LEAP 15.0: vncviewer unable connect to socket: Connection refused (111)

Hi.

I thought I got through the hard part and starting up vncviewer was going to be the easy, final step… but no…

client% vncviewer localhost:5900

produces this error:


DecodeManager: Detected 1 CPU core(s)
DecodeManager: Decoding data on main thread
CConn: unable connect to socket: Connection refused (111)

So, I try…

client% telnet localhost 5900

Trying ::1…
telnet: connect to address ::1: connection refused
Trying 127.0.0.1…
telnet: connect to address 127.0.0.1: Connection refused

client% telnet localhost 25

works as expected.

The firewall is off.

This was used to setup ssh tunneling…

client% ssh -L 5900:localhost:5900 remoteMachine

remoteMachine% x11vnc -many -threads -nap -modtweak -bg -display :0


The VNC desktop is: remoteMachine:0
PORT = 5900

remoteMachine% netstat -an | grep 5900

tcp 0 0 0.0.0.0:5900 0.0.0.0:* LISTEN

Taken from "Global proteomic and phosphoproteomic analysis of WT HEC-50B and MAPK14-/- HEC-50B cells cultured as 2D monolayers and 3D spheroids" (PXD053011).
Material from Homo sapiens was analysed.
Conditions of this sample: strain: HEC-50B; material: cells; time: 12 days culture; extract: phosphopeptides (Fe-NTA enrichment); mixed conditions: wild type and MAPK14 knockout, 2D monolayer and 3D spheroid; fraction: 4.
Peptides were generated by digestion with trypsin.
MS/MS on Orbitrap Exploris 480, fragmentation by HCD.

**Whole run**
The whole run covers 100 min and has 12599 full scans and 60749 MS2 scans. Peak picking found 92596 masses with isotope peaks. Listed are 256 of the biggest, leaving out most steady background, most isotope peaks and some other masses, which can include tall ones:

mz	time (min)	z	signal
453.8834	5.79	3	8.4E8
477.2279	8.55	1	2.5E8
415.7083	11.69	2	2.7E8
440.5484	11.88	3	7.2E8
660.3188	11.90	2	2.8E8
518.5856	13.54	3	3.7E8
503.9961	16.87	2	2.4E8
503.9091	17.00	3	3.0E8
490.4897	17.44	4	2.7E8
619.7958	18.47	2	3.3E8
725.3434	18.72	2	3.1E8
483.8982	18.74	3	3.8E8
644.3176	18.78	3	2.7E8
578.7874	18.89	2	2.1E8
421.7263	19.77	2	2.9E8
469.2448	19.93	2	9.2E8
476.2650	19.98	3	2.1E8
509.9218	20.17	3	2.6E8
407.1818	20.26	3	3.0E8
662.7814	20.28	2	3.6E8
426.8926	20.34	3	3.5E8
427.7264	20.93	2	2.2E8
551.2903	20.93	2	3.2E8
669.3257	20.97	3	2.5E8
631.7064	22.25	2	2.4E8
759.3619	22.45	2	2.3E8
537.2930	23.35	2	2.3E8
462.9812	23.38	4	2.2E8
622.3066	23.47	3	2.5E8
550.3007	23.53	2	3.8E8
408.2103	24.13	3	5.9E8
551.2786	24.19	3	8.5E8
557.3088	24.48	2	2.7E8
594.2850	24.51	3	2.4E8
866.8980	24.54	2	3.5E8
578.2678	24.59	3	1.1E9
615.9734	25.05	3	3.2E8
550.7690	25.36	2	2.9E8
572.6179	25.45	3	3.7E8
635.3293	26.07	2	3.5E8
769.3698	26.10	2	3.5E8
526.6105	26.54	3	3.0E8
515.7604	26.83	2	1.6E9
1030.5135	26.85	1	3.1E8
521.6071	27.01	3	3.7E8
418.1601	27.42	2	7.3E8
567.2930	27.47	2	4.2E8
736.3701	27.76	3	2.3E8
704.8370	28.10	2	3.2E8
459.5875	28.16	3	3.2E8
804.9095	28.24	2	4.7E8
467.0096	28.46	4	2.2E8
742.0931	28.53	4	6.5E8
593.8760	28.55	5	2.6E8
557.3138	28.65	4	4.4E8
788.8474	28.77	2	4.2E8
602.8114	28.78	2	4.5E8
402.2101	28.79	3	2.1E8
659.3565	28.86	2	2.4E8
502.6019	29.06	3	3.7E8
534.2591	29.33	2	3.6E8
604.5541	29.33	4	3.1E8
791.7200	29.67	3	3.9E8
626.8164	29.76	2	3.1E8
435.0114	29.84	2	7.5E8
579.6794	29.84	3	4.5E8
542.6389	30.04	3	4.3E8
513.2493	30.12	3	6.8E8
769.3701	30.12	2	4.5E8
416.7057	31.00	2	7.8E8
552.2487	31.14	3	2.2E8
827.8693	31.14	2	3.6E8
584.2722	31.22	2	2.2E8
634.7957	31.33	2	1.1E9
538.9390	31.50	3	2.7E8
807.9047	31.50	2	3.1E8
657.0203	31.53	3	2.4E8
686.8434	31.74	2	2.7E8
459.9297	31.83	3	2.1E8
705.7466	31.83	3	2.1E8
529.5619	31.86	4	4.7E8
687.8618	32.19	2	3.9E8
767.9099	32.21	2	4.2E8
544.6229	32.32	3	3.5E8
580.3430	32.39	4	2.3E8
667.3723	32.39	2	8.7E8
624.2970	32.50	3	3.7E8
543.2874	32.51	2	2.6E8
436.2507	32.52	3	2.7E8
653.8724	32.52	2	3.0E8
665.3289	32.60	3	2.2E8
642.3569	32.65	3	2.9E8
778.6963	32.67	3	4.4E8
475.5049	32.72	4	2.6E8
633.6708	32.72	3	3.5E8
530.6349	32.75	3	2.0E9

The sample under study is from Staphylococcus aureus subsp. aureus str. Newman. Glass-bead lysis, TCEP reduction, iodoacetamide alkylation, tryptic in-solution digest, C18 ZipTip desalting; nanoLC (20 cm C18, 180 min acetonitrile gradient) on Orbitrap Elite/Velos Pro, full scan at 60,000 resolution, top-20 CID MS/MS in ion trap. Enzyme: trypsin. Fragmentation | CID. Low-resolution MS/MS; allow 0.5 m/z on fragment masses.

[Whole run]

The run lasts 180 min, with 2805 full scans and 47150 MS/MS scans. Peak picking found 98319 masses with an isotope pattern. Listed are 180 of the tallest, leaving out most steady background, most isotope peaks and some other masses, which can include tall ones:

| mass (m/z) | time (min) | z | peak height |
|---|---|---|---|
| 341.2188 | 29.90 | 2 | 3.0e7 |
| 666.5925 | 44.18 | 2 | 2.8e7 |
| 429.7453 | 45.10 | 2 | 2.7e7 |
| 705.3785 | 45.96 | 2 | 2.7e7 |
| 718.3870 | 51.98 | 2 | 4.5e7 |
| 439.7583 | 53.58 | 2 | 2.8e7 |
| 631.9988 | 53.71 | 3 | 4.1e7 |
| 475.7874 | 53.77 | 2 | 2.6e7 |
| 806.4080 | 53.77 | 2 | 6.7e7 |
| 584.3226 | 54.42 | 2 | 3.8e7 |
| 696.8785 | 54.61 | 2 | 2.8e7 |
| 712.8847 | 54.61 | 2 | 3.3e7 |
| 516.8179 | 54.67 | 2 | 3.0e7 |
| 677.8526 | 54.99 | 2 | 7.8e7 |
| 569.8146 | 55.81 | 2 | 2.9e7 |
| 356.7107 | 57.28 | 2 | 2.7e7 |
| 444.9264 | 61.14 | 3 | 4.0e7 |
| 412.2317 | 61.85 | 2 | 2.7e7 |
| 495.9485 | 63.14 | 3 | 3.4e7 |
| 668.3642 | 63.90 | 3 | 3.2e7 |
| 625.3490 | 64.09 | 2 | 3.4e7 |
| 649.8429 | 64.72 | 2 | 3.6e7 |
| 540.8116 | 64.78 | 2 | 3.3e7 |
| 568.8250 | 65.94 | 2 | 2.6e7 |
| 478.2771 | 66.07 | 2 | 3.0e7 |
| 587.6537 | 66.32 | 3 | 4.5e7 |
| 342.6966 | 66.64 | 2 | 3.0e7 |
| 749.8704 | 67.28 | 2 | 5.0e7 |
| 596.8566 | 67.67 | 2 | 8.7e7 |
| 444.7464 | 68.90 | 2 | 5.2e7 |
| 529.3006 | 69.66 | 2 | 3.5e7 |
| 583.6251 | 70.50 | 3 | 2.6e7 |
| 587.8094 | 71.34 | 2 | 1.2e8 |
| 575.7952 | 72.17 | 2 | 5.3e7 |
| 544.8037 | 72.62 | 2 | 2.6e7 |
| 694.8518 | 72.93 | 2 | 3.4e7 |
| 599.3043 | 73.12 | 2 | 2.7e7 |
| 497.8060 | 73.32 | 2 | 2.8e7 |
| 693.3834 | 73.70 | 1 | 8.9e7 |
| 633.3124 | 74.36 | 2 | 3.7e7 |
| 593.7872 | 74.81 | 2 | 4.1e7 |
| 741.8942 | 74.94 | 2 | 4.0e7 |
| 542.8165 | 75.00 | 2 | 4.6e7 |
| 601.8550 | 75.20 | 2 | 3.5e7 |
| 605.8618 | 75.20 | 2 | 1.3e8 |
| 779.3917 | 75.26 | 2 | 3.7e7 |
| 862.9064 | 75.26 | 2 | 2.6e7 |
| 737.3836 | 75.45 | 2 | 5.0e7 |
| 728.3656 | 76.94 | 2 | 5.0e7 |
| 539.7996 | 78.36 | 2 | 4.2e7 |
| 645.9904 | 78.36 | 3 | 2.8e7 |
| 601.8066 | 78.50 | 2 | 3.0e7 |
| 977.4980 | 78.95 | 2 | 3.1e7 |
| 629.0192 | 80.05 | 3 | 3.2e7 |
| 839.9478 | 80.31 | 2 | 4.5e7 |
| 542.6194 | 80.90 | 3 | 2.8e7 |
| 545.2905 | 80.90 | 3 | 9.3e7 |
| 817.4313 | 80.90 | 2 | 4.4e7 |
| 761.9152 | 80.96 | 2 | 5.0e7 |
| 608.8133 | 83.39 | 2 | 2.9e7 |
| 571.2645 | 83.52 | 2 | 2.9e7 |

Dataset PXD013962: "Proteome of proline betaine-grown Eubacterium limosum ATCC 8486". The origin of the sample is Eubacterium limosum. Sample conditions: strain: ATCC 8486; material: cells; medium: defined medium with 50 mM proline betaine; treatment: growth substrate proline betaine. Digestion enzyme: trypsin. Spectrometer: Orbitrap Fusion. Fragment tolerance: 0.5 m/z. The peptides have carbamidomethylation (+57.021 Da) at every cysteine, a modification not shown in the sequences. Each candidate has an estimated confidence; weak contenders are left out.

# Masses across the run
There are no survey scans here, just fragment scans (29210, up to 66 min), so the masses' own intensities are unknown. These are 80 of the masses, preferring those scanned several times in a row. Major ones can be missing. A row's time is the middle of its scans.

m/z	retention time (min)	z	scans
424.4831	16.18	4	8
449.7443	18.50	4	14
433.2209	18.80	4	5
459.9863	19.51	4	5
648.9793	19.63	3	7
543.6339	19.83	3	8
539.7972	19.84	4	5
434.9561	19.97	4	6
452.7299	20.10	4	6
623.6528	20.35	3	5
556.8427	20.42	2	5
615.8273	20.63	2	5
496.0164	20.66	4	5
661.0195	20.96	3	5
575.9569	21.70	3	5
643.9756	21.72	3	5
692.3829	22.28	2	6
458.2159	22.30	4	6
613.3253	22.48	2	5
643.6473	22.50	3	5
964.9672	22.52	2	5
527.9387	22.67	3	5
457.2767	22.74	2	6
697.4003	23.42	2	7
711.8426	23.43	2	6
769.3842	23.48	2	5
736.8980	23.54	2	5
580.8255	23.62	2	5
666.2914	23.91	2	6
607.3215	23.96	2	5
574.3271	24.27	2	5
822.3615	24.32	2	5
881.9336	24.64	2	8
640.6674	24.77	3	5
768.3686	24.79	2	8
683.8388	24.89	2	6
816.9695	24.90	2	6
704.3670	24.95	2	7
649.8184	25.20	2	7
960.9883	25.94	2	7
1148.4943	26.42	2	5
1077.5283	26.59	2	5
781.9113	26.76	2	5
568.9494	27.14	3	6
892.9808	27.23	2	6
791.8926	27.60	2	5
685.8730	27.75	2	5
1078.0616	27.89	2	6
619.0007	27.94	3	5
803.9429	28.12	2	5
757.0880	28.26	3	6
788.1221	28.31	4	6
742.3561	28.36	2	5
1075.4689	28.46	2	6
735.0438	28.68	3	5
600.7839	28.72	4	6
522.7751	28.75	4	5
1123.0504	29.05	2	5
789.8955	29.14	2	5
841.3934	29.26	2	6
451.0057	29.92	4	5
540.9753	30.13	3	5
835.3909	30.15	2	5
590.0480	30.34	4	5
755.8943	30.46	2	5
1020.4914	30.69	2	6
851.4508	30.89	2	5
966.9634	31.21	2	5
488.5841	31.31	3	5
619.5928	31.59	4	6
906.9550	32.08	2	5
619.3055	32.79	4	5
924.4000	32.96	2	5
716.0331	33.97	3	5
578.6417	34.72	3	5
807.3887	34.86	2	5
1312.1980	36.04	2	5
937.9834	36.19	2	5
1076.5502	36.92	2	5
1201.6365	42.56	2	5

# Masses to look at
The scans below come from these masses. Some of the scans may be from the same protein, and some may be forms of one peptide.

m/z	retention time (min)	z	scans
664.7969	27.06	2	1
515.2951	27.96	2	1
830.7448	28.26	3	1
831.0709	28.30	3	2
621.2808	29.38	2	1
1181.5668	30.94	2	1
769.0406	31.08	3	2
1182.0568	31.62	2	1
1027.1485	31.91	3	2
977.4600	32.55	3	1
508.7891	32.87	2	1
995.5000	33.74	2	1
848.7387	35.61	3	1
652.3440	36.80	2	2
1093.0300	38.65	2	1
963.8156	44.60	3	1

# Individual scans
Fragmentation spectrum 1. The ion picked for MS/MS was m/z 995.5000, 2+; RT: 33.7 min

tcp6 0 0 :::5900 :::* LISTEN

which I believe means that the remoteMachine is ready and actively listening for the client vncviewer?

As noted earlier, the firewall is off on the client.

What am I missing?

Thanks!

Whenever a connection is actively refused, it’s almost certainly a firewall issue.

How are you disabing and verifying your firewall is off?

TSU

YaST2 - firewall

Start-Up

Current status: stopped

client% firewall-cmd --state

not running

I disabled the firewall to see if it was the problem. At some point, I’d like to turn it back on and put the port in the proper Zone.

I am sorry linuxvinh](https://forums.opensuse.org/member.php/28761-linuxvinh), but I do not understand the rational here. I think that you want to use “client” to login to remoteMachine using VNC via a reverse-SSH tunnel. If that is wrong ignore the following.

The “client” inbound firewall is irrelevant. It would be an unusual situation where a host could not access itself even with the network physically disconnected. The only thing that matters here is whether you can use SSH to login to remoteMachine from client, preferably using RSA key authentication. So the only firewalld configuration is that remoteMachine’s ssh daemon is listening on an open port (usually TCP:22).

Secondly, remoteMachine needs to be running a VNC server listening on e.g. TCP port 5900. You need to login to remoteMachine (via SSH from client) and make sure that this state of affairs is true.